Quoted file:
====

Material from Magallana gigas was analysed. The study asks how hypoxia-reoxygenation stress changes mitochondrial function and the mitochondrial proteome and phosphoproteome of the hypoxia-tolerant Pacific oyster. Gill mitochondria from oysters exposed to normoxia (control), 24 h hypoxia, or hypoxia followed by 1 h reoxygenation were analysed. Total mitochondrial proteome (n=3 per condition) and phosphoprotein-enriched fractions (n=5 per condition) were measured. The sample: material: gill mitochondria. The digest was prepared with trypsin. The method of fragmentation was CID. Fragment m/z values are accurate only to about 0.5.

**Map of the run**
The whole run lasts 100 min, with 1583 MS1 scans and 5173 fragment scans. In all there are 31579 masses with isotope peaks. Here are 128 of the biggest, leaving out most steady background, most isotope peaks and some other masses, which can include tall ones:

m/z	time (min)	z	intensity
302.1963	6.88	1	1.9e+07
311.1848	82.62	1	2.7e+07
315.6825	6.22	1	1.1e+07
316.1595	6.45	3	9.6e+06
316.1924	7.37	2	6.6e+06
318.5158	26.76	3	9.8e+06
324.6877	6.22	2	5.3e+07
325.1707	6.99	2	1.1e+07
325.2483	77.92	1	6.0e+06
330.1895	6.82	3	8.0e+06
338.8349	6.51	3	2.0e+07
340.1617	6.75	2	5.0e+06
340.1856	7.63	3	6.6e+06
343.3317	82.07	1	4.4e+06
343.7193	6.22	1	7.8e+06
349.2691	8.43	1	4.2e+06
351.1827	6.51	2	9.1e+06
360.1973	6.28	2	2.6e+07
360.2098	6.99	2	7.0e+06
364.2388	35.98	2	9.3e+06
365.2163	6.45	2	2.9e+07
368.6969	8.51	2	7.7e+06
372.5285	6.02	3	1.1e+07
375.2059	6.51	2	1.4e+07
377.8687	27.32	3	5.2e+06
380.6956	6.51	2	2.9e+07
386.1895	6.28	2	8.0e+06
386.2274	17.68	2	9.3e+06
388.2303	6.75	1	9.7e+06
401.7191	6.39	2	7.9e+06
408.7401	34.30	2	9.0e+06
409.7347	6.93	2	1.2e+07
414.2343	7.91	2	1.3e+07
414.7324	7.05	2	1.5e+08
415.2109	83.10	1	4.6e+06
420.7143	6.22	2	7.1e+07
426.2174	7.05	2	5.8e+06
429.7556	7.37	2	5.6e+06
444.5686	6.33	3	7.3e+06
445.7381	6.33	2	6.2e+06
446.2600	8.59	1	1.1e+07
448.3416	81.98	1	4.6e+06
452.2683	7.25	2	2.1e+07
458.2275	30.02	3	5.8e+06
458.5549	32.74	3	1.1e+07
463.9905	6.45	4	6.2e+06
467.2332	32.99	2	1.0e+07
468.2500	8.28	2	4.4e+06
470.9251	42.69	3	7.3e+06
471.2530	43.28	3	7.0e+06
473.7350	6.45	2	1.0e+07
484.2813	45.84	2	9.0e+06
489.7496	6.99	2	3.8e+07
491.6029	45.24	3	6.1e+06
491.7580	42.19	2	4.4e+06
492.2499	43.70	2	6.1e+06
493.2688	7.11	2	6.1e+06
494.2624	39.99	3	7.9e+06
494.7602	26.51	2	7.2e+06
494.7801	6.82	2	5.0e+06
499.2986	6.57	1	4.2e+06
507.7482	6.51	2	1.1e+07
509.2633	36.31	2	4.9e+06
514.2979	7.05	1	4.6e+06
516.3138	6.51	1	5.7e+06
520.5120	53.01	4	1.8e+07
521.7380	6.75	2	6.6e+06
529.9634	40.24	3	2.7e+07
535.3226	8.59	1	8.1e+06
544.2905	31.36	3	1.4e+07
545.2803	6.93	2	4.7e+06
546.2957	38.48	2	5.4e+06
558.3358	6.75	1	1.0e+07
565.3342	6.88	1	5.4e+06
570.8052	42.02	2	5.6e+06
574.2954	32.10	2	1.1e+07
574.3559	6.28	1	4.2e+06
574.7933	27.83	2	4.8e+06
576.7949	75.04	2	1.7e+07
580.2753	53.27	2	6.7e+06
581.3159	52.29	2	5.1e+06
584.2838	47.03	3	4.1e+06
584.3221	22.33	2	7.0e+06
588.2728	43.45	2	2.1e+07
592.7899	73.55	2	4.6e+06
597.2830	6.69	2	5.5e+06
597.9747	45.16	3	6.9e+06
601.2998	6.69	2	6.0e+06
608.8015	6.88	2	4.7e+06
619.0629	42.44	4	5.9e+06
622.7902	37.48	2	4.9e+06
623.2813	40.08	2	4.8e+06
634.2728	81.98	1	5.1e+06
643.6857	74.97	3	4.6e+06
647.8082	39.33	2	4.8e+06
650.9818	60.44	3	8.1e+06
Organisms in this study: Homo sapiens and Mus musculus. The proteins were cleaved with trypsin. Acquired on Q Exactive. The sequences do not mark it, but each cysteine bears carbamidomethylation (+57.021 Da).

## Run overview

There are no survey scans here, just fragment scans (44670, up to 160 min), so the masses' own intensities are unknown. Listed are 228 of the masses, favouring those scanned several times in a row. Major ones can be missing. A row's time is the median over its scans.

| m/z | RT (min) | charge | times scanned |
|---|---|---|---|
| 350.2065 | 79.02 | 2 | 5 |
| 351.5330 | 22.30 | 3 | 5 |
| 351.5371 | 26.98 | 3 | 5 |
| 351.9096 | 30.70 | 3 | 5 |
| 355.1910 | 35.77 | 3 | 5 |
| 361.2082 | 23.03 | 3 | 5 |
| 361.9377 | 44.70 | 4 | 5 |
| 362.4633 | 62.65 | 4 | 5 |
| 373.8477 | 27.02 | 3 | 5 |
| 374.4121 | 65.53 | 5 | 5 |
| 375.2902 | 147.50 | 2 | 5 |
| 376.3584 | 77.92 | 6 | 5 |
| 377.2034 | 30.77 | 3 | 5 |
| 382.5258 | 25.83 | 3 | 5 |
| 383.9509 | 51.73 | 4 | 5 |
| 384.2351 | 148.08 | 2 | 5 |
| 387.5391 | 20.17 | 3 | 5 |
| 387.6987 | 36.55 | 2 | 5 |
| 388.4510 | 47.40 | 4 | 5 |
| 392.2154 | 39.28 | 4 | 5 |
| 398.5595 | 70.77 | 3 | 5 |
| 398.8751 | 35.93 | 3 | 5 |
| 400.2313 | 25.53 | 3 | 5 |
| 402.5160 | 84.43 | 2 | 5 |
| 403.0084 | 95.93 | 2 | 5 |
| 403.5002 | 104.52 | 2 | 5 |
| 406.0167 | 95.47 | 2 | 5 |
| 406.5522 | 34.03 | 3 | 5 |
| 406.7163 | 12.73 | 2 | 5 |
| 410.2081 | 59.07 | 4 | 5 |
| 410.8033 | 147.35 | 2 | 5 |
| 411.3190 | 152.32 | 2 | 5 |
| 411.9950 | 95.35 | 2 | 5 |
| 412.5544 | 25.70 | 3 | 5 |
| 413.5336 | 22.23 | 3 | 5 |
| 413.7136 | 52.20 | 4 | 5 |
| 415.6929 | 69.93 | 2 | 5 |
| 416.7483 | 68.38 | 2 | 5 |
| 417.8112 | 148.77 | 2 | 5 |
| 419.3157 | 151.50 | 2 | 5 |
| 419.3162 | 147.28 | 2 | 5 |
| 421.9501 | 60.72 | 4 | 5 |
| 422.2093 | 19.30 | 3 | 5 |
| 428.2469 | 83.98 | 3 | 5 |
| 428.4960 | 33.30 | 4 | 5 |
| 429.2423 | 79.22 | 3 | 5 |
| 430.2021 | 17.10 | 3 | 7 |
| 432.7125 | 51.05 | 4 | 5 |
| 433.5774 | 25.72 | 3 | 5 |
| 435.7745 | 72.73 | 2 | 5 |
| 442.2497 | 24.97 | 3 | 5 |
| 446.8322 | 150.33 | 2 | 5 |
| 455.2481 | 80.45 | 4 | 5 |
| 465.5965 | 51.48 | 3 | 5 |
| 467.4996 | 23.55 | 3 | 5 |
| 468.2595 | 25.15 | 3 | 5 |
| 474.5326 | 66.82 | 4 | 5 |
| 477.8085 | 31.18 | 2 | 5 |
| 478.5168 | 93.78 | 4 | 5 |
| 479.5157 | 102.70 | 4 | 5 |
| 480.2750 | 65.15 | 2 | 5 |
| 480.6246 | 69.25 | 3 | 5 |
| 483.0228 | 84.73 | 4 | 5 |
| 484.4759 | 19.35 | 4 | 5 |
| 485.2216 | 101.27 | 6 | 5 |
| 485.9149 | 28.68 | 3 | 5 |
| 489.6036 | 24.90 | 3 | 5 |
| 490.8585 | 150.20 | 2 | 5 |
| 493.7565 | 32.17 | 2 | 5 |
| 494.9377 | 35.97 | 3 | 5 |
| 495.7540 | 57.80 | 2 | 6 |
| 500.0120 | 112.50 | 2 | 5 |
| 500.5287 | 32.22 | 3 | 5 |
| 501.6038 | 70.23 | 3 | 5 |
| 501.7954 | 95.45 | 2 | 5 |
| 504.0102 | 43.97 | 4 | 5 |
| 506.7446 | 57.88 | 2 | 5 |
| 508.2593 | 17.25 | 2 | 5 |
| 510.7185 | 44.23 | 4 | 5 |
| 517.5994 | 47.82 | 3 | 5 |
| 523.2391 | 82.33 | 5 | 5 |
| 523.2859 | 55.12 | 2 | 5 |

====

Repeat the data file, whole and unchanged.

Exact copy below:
Material from Magallana gigas was analysed. The study asks how hypoxia-reoxygenation stress changes mitochondrial function and the mitochondrial proteome and phosphoproteome of the hypoxia-tolerant Pacific oyster. Gill mitochondria from oysters exposed to normoxia (control), 24 h hypoxia, or hypoxia followed by 1 h reoxygenation were analysed. Total mitochondrial proteome (n=3 per condition) and phosphoprotein-enriched fractions (n=5 per condition) were measured. The sample: material: gill mitochondria. The digest was prepared with trypsin. The method of fragmentation was CID. Fragment m/z values are accurate only to about 0.5.

**Map of the run**
The whole run lasts 100 min, with 1583 MS1 scans and 5173 fragment scans. In all there are 31579 masses with isotope peaks. Here are 128 of the biggest, leaving out most steady background, most isotope peaks and some other masses, which can include tall ones:

m/z	time (min)	z	intensity
302.1963	6.88	1	1.9e+07
311.1848	82.62	1	2.7e+07
315.6825	6.22	1	1.1e+07
316.1595	6.45	3	9.6e+06
316.1924	7.37	2	6.6e+06
318.5158	26.76	3	9.8e+06
324.6877	6.22	2	5.3e+07
325.1707	6.99	2	1.1e+07
325.2483	77.92	1	6.0e+06
330.1895	6.82	3	8.0e+06
338.8349	6.51	3	2.0e+07
340.1617	6.75	2	5.0e+06
340.1856	7.63	3	6.6e+06
343.3317	82.07	1	4.4e+06
343.7193	6.22	1	7.8e+06
349.2691	8.43	1	4.2e+06
351.1827	6.51	2	9.1e+06
360.1973	6.28	2	2.6e+07
360.2098	6.99	2	7.0e+06
364.2388	35.98	2	9.3e+06
365.2163	6.45	2	2.9e+07
368.6969	8.51	2	7.7e+06
372.5285	6.02	3	1.1e+07
375.2059	6.51	2	1.4e+07
377.8687	27.32	3	5.2e+06
380.6956	6.51	2	2.9e+07
386.1895	6.28	2	8.0e+06
386.2274	17.68	2	9.3e+06
388.2303	6.75	1	9.7e+06
401.7191	6.39	2	7.9e+06
408.7401	34.30	2	9.0e+06
409.7347	6.93	2	1.2e+07
414.2343	7.91	2	1.3e+07
414.7324	7.05	2	1.5e+08
415.2109	83.10	1	4.6e+06
420.7143	6.22	2	7.1e+07
426.2174	7.05	2	5.8e+06
429.7556	7.37	2	5.6e+06
444.5686	6.33	3	7.3e+06
445.7381	6.33	2	6.2e+06
446.2600	8.59	1	1.1e+07
448.3416	81.98	1	4.6e+06
452.2683	7.25	2	2.1e+07
458.2275	30.02	3	5.8e+06
458.5549	32.74	3	1.1e+07
463.9905	6.45	4	6.2e+06
467.2332	32.99	2	1.0e+07
468.2500	8.28	2	4.4e+06
470.9251	42.69	3	7.3e+06
471.2530	43.28	3	7.0e+06
473.7350	6.45	2	1.0e+07
484.2813	45.84	2	9.0e+06
489.7496	6.99	2	3.8e+07
491.6029	45.24	3	6.1e+06
491.7580	42.19	2	4.4e+06
492.2499	43.70	2	6.1e+06
493.2688	7.11	2	6.1e+06
494.2624	39.99	3	7.9e+06
494.7602	26.51	2	7.2e+06
494.7801	6.82	2	5.0e+06
499.2986	6.57	1	4.2e+06
507.7482	6.51	2	1.1e+07
509.2633	36.31	2	4.9e+06
514.2979	7.05	1	4.6e+06
516.3138	6.51	1	5.7e+06
520.5120	53.01	4	1.8e+07
521.7380	6.75	2	6.6e+06
529.9634	40.24	3	2.7e+07
535.3226	8.59	1	8.1e+06
544.2905	31.36	3	1.4e+07
545.2803	6.93	2	4.7e+06
546.2957	38.48	2	5.4e+06
558.3358	6.75	1	1.0e+07
565.3342	6.88	1	5.4e+06
570.8052	42.02	2	5.6e+06
574.2954	32.10	2	1.1e+07
574.3559	6.28	1	4.2e+06
574.7933	27.83	2	4.8e+06
576.7949	75.04	2	1.7e+07
580.2753	53.27	2	6.7e+06
581.3159	52.29	2	5.1e+06
584.2838	47.03	3	4.1e+06
584.3221	22.33	2	7.0e+06
588.2728	43.45	2	2.1e+07
592.7899	73.55	2	4.6e+06
597.2830	6.69	2	5.5e+06
597.9747	45.16	3	6.9e+06
601.2998	6.69	2	6.0e+06
608.8015	6.88	2	4.7e+06
619.0629	42.44	4	5.9e+06
622.7902	37.48	2	4.9e+06
623.2813	40.08	2	4.8e+06
634.2728	81.98	1	5.1e+06
643.6857	74.97	3	4.6e+06
647.8082	39.33	2	4.8e+06
650.9818	60.44	3	8.1e+06
Organisms in this study: Homo sapiens and Mus musculus. The proteins were cleaved with trypsin. Acquired on Q Exactive. The sequences do not mark it, but each cysteine bears carbamidomethylation (+57.021 Da).

## Run overview

There are no survey scans here, just fragment scans (44670, up to 160 min), so the masses' own intensities are unknown. Listed are 228 of the masses, favouring those scanned several times in a row. Major ones can be missing. A row's time is the median over its scans.

| m/z | RT (min) | charge | times scanned |
|---|---|---|---|
| 350.2065 | 79.02 | 2 | 5 |
| 351.5330 | 22.30 | 3 | 5 |
| 351.5371 | 26.98 | 3 | 5 |
| 351.9096 | 30.70 | 3 | 5 |
| 355.1910 | 35.77 | 3 | 5 |
| 361.2082 | 23.03 | 3 | 5 |
| 361.9377 | 44.70 | 4 | 5 |
| 362.4633 | 62.65 | 4 | 5 |
| 373.8477 | 27.02 | 3 | 5 |
| 374.4121 | 65.53 | 5 | 5 |
| 375.2902 | 147.50 | 2 | 5 |
| 376.3584 | 77.92 | 6 | 5 |
| 377.2034 | 30.77 | 3 | 5 |
| 382.5258 | 25.83 | 3 | 5 |
| 383.9509 | 51.73 | 4 | 5 |
| 384.2351 | 148.08 | 2 | 5 |
| 387.5391 | 20.17 | 3 | 5 |
| 387.6987 | 36.55 | 2 | 5 |
| 388.4510 | 47.40 | 4 | 5 |
| 392.2154 | 39.28 | 4 | 5 |
| 398.5595 | 70.77 | 3 | 5 |
| 398.8751 | 35.93 | 3 | 5 |
| 400.2313 | 25.53 | 3 | 5 |
| 402.5160 | 84.43 | 2 | 5 |
| 403.0084 | 95.93 | 2 | 5 |
| 403.5002 | 104.52 | 2 | 5 |
| 406.0167 | 95.47 | 2 | 5 |
| 406.5522 | 34.03 | 3 | 5 |
| 406.7163 | 12.73 | 2 | 5 |
| 410.2081 | 59.07 | 4 | 5 |
| 410.8033 | 147.35 | 2 | 5 |
| 411.3190 | 152.32 | 2 | 5 |
| 411.9950 | 95.35 | 2 | 5 |
| 412.5544 | 25.70 | 3 | 5 |
| 413.5336 | 22.23 | 3 | 5 |
| 413.7136 | 52.20 | 4 | 5 |
| 415.6929 | 69.93 | 2 | 5 |
| 416.7483 | 68.38 | 2 | 5 |
| 417.8112 | 148.77 | 2 | 5 |
| 419.3157 | 151.50 | 2 | 5 |
| 419.3162 | 147.28 | 2 | 5 |
| 421.9501 | 60.72 | 4 | 5 |
| 422.2093 | 19.30 | 3 | 5 |
| 428.2469 | 83.98 | 3 | 5 |
| 428.4960 | 33.30 | 4 | 5 |
| 429.2423 | 79.22 | 3 | 5 |
| 430.2021 | 17.10 | 3 | 7 |
| 432.7125 | 51.05 | 4 | 5 |
| 433.5774 | 25.72 | 3 | 5 |
| 435.7745 | 72.73 | 2 | 5 |
| 442.2497 | 24.97 | 3 | 5 |
| 446.8322 | 150.33 | 2 | 5 |
| 455.2481 | 80.45 | 4 | 5 |
| 465.5965 | 51.48 | 3 | 5 |
| 467.4996 | 23.55 | 3 | 5 |
| 468.2595 | 25.15 | 3 | 5 |
| 474.5326 | 66.82 | 4 | 5 |
| 477.8085 | 31.18 | 2 | 5 |
| 478.5168 | 93.78 | 4 | 5 |
| 479.5157 | 102.70 | 4 | 5 |
| 480.2750 | 65.15 | 2 | 5 |
| 480.6246 | 69.25 | 3 | 5 |
| 483.0228 | 84.73 | 4 | 5 |
| 484.4759 | 19.35 | 4 | 5 |
| 485.2216 | 101.27 | 6 | 5 |
| 485.9149 | 28.68 | 3 | 5 |
| 489.6036 | 24.90 | 3 | 5 |
| 490.8585 | 150.20 | 2 | 5 |
| 493.7565 | 32.17 | 2 | 5 |
| 494.9377 | 35.97 | 3 | 5 |
| 495.7540 | 57.80 | 2 | 6 |
| 500.0120 | 112.50 | 2 | 5 |
| 500.5287 | 32.22 | 3 | 5 |
| 501.6038 | 70.23 | 3 | 5 |
| 501.7954 | 95.45 | 2 | 5 |
| 504.0102 | 43.97 | 4 | 5 |
| 506.7446 | 57.88 | 2 | 5 |
| 508.2593 | 17.25 | 2 | 5 |
| 510.7185 | 44.23 | 4 | 5 |
| 517.5994 | 47.82 | 3 | 5 |
| 523.2391 | 82.33 | 5 | 5 |
| 523.2859 | 55.12 | 2 | 5 |